Untying the Pink Ribbon: How Local Coach Won the Biggest Game of Her Life


Patrick Johnson

Coach Shanna Johnson proudly poses in pink with daughter Ashanti Johnson

Allison Woods and Anna Valls

What do you think of when you hear the word “October”? Dressing up in scary costumes? Candy apples and trick-or-treating? Those things are nice and all, but October is also the month of Breast Cancer Awareness and these pink warriors deserve a spotlight.  

Here in Harleton, many women have faced the fierce battle of breast cancer and high school coach Shanna Johnson, or Coach C, just happens to have a remarkable story.

When Coach C. found out she had breast cancer, the doctor diagnosed her with stage 1 and she went through 33 treatments of radiation.

“When I had overcome it, I felt an extreme sense of relief. My family support was beyond great and never ended, even today. None of my relationships were really affected much. Elijah is the type of kid to be a freelancer, and Ashanti is more of the worrisome kind. My husband went through a little ordeal but, it wasn’t that bad. He was strong throughout the entire thing.”

Johnson wanted her kids to be informed about her diagnosis.

“I remember one day I had to go to the doctor and I pulled Ashanti out of school and she asked me, “What’s going on, where are we going, Momma?” I responded with, “Well, we’re going to the doctor. That way you can ask him any question that you want to.” She asked me, “Seriously, whatever I want?” 

Ashanti walked in and began asking the doctor questions about medications and treatment.

“My mom and I are basically the same person,” Ashanti Johnson, daughter of Coach C, shared. “We can laugh together one minute and be serious the next. She’s my rock and I don’t know what I would do without that woman.”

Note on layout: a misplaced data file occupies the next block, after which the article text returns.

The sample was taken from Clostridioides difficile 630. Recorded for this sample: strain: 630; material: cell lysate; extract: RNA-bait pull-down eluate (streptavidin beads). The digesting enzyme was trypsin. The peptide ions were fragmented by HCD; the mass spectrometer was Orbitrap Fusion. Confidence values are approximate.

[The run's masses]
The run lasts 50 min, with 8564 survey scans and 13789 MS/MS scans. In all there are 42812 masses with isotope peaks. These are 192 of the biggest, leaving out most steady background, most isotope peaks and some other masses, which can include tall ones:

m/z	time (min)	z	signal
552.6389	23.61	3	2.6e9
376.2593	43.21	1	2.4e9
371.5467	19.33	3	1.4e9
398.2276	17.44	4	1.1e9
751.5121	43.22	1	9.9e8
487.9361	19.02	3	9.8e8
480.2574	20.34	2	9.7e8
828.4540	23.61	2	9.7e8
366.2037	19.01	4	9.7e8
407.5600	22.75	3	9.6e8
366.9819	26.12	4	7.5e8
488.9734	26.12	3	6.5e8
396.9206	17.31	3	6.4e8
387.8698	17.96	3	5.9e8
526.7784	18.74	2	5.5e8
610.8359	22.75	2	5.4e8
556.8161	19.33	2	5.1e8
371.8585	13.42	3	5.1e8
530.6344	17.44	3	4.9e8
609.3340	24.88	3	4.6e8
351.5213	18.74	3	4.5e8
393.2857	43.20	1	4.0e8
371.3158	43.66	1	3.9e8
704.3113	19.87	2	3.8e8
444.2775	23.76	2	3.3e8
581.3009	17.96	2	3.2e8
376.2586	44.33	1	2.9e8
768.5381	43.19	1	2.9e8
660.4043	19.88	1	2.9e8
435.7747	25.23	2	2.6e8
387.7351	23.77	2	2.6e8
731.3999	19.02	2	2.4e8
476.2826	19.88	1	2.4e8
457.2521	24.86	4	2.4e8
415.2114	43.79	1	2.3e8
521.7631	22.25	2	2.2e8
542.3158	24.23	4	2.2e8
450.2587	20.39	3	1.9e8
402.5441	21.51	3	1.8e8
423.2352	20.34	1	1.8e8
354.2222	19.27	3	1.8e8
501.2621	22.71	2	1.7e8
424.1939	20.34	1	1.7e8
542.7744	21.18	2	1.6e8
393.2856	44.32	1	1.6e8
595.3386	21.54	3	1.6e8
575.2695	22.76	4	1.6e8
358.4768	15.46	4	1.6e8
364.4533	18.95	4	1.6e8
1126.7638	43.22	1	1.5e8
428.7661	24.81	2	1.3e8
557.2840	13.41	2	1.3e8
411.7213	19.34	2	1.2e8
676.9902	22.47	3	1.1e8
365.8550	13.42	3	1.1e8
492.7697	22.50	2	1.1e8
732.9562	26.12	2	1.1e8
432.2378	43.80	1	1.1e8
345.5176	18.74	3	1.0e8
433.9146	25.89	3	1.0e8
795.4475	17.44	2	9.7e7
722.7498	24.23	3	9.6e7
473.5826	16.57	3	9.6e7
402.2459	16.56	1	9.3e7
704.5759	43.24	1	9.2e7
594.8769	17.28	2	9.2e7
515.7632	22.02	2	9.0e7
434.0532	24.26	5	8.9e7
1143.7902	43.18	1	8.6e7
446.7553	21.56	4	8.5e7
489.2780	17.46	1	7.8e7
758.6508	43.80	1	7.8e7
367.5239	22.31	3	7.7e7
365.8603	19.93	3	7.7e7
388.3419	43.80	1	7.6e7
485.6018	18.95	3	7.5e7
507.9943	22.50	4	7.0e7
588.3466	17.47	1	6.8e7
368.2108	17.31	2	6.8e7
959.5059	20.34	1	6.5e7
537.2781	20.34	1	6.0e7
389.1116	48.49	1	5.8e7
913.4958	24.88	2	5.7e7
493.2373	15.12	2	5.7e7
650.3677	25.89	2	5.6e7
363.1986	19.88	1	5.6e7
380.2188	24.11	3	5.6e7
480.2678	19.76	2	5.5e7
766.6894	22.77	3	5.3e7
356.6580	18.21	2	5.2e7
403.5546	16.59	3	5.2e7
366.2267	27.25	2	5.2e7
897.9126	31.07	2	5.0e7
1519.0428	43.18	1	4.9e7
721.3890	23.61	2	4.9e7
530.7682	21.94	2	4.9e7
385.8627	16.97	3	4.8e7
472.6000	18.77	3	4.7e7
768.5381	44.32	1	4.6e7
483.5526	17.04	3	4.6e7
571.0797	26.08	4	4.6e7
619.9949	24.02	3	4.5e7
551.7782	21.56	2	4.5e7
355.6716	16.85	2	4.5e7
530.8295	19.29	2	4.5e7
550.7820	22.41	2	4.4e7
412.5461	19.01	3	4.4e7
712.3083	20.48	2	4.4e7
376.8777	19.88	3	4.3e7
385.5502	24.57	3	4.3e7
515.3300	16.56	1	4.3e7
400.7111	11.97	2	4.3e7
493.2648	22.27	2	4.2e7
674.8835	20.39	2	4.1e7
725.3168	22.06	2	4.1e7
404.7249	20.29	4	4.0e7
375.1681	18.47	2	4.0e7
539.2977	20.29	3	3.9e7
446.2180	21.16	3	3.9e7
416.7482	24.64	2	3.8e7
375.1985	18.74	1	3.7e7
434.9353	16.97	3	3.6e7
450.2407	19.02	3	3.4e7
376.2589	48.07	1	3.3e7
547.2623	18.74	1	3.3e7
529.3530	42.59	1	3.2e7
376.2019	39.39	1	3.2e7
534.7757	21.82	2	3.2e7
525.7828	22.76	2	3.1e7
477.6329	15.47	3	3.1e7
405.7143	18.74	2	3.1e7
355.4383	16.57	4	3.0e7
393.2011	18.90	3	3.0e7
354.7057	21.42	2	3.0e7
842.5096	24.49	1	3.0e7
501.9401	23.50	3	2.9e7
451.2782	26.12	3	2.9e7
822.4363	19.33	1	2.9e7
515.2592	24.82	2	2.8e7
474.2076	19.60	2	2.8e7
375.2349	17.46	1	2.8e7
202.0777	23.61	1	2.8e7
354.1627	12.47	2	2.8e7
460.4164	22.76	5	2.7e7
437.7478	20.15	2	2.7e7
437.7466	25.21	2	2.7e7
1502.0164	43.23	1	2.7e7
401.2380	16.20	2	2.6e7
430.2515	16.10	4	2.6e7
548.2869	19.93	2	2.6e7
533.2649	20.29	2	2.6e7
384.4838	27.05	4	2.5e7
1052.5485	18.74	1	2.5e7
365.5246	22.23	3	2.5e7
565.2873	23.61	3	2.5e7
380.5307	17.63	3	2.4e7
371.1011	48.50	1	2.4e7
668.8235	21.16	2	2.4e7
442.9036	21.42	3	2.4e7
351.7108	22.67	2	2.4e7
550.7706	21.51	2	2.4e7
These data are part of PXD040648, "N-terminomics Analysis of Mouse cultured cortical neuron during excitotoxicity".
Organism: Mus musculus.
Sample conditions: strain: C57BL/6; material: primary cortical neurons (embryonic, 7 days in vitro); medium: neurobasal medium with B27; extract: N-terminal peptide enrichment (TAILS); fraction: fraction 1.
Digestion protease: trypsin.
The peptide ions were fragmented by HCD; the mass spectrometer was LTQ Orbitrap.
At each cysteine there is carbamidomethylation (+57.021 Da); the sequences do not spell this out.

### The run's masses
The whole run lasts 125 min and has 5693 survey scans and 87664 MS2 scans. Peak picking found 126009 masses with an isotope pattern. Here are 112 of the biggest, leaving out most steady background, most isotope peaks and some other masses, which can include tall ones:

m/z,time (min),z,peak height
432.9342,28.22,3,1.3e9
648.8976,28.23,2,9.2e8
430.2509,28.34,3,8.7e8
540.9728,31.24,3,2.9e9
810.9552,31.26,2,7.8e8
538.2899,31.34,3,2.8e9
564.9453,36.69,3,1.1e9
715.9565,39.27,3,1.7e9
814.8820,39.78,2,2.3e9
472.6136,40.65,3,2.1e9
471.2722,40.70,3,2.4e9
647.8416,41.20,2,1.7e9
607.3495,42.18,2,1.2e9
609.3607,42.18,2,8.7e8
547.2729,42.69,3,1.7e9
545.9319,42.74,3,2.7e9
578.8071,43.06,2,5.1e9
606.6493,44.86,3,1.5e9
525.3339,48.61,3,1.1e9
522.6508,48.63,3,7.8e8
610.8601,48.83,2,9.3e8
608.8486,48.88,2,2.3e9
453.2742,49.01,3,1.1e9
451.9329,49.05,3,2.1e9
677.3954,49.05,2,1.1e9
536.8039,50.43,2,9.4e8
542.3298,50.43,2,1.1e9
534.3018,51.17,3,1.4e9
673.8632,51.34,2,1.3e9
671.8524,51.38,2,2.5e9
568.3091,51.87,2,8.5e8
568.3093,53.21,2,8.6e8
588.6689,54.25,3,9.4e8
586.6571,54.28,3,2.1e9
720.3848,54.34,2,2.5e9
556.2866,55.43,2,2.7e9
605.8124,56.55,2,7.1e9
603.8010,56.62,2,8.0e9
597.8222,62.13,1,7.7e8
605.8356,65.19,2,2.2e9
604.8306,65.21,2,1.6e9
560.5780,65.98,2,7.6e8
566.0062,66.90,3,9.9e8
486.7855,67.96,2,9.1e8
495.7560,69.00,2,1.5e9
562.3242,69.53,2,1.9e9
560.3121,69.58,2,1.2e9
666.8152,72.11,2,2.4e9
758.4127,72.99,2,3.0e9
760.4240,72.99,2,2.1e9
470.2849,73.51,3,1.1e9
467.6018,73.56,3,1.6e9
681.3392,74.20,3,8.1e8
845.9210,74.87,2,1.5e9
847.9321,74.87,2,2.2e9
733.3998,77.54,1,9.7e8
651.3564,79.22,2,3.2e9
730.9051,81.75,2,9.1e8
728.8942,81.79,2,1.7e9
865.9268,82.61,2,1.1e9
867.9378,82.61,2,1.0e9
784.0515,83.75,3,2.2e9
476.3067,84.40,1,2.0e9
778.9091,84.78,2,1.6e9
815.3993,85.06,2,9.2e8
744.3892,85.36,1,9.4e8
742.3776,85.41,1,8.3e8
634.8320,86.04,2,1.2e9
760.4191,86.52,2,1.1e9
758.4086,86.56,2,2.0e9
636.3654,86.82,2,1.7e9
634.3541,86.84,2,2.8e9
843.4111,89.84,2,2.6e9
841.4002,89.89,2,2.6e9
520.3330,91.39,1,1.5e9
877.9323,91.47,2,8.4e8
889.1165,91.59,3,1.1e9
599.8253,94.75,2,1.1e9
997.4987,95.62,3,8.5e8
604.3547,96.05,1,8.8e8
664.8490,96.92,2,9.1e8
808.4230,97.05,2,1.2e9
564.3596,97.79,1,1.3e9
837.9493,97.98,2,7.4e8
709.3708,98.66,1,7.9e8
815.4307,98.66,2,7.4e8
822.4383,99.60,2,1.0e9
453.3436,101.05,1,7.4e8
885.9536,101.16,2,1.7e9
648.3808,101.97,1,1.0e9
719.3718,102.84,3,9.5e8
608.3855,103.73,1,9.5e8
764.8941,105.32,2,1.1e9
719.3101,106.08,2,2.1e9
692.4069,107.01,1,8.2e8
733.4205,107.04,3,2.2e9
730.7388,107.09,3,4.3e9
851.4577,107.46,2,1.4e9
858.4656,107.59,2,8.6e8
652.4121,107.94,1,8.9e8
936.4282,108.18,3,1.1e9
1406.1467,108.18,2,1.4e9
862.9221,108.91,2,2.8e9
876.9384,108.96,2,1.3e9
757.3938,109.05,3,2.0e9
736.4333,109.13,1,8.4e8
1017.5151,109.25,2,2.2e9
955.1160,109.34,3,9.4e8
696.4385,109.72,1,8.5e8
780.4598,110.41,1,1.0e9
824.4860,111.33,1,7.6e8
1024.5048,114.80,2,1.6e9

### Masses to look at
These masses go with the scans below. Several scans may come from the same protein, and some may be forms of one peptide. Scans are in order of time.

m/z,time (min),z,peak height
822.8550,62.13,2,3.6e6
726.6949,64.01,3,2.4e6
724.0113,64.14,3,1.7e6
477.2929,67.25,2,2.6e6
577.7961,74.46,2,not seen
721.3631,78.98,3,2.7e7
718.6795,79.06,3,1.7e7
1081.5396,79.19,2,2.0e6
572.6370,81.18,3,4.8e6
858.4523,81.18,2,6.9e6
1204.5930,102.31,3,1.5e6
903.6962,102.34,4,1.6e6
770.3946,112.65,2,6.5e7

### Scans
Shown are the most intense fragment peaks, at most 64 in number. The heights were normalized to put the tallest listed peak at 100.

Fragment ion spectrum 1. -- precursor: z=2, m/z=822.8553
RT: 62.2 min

The road was not always easy for the Johnson family.

“The hardest part of this journey was seeing everything my mom had to deal with and believing that God was who He says He is,” Ashanti admitted. “I’m not gonna lie, I had doubts. You hear all these stories about women having breast cancer and you never think it’ll happen to someone close to you.””

— Ashanti Johnson

Even though her faith was tested, she powered through the hardships.

“It was very hard for me to wrap my mind around the fact that my mom had cancer, and it was hard to understand why God chose my mom to give it to. I struggled with understanding those things for a while, but I think this battle has definitely changed not only my mom but also me as a person and shaped my relationship with the Lord.”

 Coach C. knows her family would not have made it through this battle without knowing God and how merciful He can be. 

“The hardest moment for me was that first initial call. You know, when you hear you have cancer it’s almost like a death threat. Also, I couldn’t ask the doctor any questions because I was driving a van full of kids.”

While statistics show that most cancer cases are not hereditary in the first place, about one in eight women will be diagnosed with breast cancer in her lifetime, even though the rate has gone down significantly since the 1970’s.  

“I definitely have a different outlook on cancer now, not just because I had it, but because my dad died of cancer and I’ve had family be affected by it as well.” stated Johnson.

Eight out of ten women have no family history of having breast cancer, so there’s no way to predict or prevent it unless it’s caught early. Fortunately enough, Coach C took precautions and defeated her disease.

At Fields of Faith on Wednesday, October 10th, Coach C shared her testimony with the community, saying, “The last thing I have to say is, no matter what hits you in life or how hard it gets, remember that God loves you. Without his love and guidance, I would not have made it through everything. God does miraculous things.”